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9. Supporting placement stability for children in care

  • High levels of placement instability can undermine a child’s continuity of care, relationships, education and health provision. It is important to think broadly about ‘stability’ for looked after children in terms of continuity of relationships, and formal and informal support networks, rather than just continuity of the placement itself.
  • A range of factors, including characteristics and circumstances of the child and their carers, can affect placement stability. However, well supported carers and placements, and tailored and holistic packages of support for children which consider a child’s needs for emotional support, identity, and educational support increase the likelihood of placement stability.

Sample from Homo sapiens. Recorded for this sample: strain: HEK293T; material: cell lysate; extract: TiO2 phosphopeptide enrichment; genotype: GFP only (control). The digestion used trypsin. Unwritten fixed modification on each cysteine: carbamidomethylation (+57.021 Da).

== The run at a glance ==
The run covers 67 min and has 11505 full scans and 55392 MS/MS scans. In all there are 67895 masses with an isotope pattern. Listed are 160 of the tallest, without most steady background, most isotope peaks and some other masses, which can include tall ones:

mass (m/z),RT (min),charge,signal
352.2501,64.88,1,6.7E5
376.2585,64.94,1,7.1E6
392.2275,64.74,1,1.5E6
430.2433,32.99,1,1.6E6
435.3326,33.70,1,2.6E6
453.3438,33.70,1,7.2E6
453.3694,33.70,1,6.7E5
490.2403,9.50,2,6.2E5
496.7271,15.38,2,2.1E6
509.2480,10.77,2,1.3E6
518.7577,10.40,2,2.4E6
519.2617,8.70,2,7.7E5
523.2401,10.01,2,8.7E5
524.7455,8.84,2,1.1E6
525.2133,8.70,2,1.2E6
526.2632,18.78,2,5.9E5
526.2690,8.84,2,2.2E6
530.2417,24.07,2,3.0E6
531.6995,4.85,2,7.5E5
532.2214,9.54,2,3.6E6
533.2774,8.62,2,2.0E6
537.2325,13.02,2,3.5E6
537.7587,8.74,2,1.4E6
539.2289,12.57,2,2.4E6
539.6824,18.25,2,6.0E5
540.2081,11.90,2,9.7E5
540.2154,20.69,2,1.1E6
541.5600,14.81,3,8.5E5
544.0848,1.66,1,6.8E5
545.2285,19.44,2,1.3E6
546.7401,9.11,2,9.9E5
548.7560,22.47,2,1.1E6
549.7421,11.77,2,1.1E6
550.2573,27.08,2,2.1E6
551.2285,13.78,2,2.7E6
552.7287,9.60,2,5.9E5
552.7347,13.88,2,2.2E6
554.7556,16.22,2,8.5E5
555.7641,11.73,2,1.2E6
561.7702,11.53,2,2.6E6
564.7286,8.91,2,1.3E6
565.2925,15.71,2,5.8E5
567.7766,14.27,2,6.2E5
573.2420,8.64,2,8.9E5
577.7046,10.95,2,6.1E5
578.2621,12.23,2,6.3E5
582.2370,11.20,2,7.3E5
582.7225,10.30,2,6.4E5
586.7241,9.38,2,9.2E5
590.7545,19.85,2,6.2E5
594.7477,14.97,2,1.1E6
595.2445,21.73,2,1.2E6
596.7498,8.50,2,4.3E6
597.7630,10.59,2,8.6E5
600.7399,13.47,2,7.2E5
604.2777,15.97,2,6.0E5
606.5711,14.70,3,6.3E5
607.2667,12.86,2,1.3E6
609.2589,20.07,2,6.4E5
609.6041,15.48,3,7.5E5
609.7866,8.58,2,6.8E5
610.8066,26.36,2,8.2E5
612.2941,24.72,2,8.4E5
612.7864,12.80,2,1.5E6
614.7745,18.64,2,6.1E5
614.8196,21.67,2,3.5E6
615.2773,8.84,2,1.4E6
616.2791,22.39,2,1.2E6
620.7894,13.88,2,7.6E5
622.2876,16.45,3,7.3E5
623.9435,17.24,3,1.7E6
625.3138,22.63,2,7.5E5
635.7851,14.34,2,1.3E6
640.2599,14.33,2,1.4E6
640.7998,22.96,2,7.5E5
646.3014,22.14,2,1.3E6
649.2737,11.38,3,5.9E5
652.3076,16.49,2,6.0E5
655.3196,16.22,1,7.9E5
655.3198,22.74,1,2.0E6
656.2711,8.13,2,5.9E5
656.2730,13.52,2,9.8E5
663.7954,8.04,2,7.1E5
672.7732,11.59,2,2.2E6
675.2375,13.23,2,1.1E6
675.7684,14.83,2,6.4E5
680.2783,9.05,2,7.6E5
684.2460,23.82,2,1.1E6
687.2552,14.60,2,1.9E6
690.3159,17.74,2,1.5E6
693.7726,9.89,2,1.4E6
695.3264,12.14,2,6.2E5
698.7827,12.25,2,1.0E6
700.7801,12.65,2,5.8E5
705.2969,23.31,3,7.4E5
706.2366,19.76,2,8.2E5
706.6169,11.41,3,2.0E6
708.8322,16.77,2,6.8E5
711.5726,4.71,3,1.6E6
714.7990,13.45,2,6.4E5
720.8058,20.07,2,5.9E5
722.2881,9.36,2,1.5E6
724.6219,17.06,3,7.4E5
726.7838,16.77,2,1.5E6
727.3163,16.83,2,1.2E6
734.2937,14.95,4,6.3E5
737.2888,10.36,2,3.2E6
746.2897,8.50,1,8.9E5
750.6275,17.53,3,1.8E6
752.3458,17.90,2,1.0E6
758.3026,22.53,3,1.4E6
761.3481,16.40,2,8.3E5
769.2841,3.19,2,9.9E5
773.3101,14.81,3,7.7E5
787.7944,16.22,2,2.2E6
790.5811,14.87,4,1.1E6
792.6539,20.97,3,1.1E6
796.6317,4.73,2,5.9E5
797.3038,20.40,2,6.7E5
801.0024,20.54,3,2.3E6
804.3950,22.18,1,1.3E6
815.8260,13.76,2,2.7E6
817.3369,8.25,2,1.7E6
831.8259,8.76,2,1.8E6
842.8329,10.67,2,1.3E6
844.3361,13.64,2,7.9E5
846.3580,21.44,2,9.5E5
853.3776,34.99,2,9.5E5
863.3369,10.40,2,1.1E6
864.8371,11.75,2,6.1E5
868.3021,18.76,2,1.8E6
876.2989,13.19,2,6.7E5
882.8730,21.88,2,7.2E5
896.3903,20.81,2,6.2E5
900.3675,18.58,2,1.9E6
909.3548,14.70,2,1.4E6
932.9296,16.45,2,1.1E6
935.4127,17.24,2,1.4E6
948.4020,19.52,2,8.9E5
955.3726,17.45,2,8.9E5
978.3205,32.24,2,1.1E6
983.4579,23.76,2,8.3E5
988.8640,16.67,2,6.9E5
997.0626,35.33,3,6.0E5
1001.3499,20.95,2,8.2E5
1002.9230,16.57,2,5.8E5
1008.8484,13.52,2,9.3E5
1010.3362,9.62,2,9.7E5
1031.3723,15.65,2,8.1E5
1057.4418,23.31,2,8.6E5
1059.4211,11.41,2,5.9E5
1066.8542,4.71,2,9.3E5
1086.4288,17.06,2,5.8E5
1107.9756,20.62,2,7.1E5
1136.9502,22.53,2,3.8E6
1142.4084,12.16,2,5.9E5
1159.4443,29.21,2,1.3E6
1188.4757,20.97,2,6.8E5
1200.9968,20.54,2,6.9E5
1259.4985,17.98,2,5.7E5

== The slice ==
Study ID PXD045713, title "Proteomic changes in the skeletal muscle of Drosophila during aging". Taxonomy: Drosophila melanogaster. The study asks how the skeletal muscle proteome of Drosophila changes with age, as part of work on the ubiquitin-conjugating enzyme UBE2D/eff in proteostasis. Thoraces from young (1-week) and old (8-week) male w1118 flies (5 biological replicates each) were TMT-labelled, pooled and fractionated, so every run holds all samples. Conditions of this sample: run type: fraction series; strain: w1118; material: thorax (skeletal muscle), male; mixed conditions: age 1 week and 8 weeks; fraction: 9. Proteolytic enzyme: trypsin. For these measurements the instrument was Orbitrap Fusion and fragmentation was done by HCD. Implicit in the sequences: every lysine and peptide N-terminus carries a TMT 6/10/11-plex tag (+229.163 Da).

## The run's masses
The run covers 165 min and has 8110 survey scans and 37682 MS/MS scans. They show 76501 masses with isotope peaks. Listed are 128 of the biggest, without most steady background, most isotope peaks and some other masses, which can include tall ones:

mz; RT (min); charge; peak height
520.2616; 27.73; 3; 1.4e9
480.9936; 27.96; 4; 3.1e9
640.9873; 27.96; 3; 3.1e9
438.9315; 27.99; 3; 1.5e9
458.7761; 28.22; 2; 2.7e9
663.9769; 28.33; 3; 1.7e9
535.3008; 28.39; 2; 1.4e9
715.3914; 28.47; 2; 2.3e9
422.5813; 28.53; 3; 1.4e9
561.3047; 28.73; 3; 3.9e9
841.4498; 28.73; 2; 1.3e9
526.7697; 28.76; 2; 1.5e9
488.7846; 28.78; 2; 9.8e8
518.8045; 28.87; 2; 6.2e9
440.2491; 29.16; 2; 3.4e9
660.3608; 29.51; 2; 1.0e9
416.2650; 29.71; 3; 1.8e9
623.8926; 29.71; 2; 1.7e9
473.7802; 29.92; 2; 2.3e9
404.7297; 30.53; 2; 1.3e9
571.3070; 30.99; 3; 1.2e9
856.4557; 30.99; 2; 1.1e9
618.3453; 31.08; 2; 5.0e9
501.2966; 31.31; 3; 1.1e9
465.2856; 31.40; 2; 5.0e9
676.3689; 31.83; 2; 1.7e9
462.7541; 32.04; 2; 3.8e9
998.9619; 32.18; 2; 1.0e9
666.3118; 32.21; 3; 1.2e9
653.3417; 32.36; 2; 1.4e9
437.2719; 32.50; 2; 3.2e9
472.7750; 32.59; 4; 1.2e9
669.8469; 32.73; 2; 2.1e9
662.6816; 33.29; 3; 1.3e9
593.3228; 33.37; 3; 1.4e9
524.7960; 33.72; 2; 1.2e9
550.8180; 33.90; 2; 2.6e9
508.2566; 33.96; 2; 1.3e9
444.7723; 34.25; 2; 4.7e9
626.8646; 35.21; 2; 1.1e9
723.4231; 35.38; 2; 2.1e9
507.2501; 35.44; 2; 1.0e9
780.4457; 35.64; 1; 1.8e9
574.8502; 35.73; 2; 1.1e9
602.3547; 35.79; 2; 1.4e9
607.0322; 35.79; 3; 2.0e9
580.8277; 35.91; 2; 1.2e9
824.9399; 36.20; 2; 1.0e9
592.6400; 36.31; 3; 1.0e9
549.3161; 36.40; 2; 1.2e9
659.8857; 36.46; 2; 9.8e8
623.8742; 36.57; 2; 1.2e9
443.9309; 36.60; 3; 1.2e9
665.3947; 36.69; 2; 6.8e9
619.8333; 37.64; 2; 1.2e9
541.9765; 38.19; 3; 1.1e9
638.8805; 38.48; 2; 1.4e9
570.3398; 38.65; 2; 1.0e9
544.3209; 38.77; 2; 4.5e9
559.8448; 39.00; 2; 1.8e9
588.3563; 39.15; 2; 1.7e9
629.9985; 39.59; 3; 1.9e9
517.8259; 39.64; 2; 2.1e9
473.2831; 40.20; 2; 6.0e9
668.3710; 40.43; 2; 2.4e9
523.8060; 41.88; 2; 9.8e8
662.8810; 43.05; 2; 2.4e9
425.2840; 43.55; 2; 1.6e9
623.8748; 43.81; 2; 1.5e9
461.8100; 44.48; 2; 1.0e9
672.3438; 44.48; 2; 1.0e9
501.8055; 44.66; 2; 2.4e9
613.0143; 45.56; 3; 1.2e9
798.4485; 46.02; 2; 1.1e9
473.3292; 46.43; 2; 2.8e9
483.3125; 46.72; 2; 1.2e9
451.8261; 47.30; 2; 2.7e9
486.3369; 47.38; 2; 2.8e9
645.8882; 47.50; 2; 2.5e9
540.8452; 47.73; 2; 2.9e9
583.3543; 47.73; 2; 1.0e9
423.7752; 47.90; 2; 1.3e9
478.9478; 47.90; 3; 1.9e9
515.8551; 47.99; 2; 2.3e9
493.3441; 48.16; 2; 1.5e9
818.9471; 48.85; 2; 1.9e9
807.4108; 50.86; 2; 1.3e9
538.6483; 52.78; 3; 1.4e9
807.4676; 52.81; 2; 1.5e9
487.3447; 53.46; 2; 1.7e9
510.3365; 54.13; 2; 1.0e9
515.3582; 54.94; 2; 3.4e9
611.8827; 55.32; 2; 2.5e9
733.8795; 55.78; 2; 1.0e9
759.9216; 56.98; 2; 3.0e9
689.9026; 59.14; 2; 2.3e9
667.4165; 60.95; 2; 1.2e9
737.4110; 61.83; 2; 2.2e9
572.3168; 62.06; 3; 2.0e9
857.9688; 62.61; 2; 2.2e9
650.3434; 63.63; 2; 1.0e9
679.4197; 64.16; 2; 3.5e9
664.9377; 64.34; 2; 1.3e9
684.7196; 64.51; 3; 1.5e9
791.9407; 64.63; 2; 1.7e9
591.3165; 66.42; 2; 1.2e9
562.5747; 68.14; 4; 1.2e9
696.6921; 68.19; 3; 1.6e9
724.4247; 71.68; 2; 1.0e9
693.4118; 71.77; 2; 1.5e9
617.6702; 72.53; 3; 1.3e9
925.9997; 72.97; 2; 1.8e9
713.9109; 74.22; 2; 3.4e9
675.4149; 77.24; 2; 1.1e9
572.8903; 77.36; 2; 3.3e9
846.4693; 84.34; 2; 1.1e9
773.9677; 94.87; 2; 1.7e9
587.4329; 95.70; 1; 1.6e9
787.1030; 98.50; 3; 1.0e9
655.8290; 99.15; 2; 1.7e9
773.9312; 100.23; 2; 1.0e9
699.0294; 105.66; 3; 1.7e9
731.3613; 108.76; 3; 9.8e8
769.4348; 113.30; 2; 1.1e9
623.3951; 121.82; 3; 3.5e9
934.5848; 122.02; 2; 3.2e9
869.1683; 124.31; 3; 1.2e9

• Increasing the range and quality of placements available when a child first becomes looked after can help reduce unnecessary moves for a child within the care system.
  • A focus on placement stability should not overshadow consideration of child well¬being; children should not be maintained in placements where they are obviously unhappy and which are clearly not meeting their needs.
    Holland et al, 2005; SWIA, 2006; Sinclair et al, 2007
  • Careful thought also needs to be given to supporting the stable transition of young people from residential and foster care. A range of programmes for preparing care leavers in Scotland do recognise the link between support prior to leaving care and successful transition from care. However it is important that such support recognises the relationships young people have already established in their care placements, and that young people have the opportunity to return to previously established support networks after they move on, as and when they need them.
    Dixon and Stein, 2002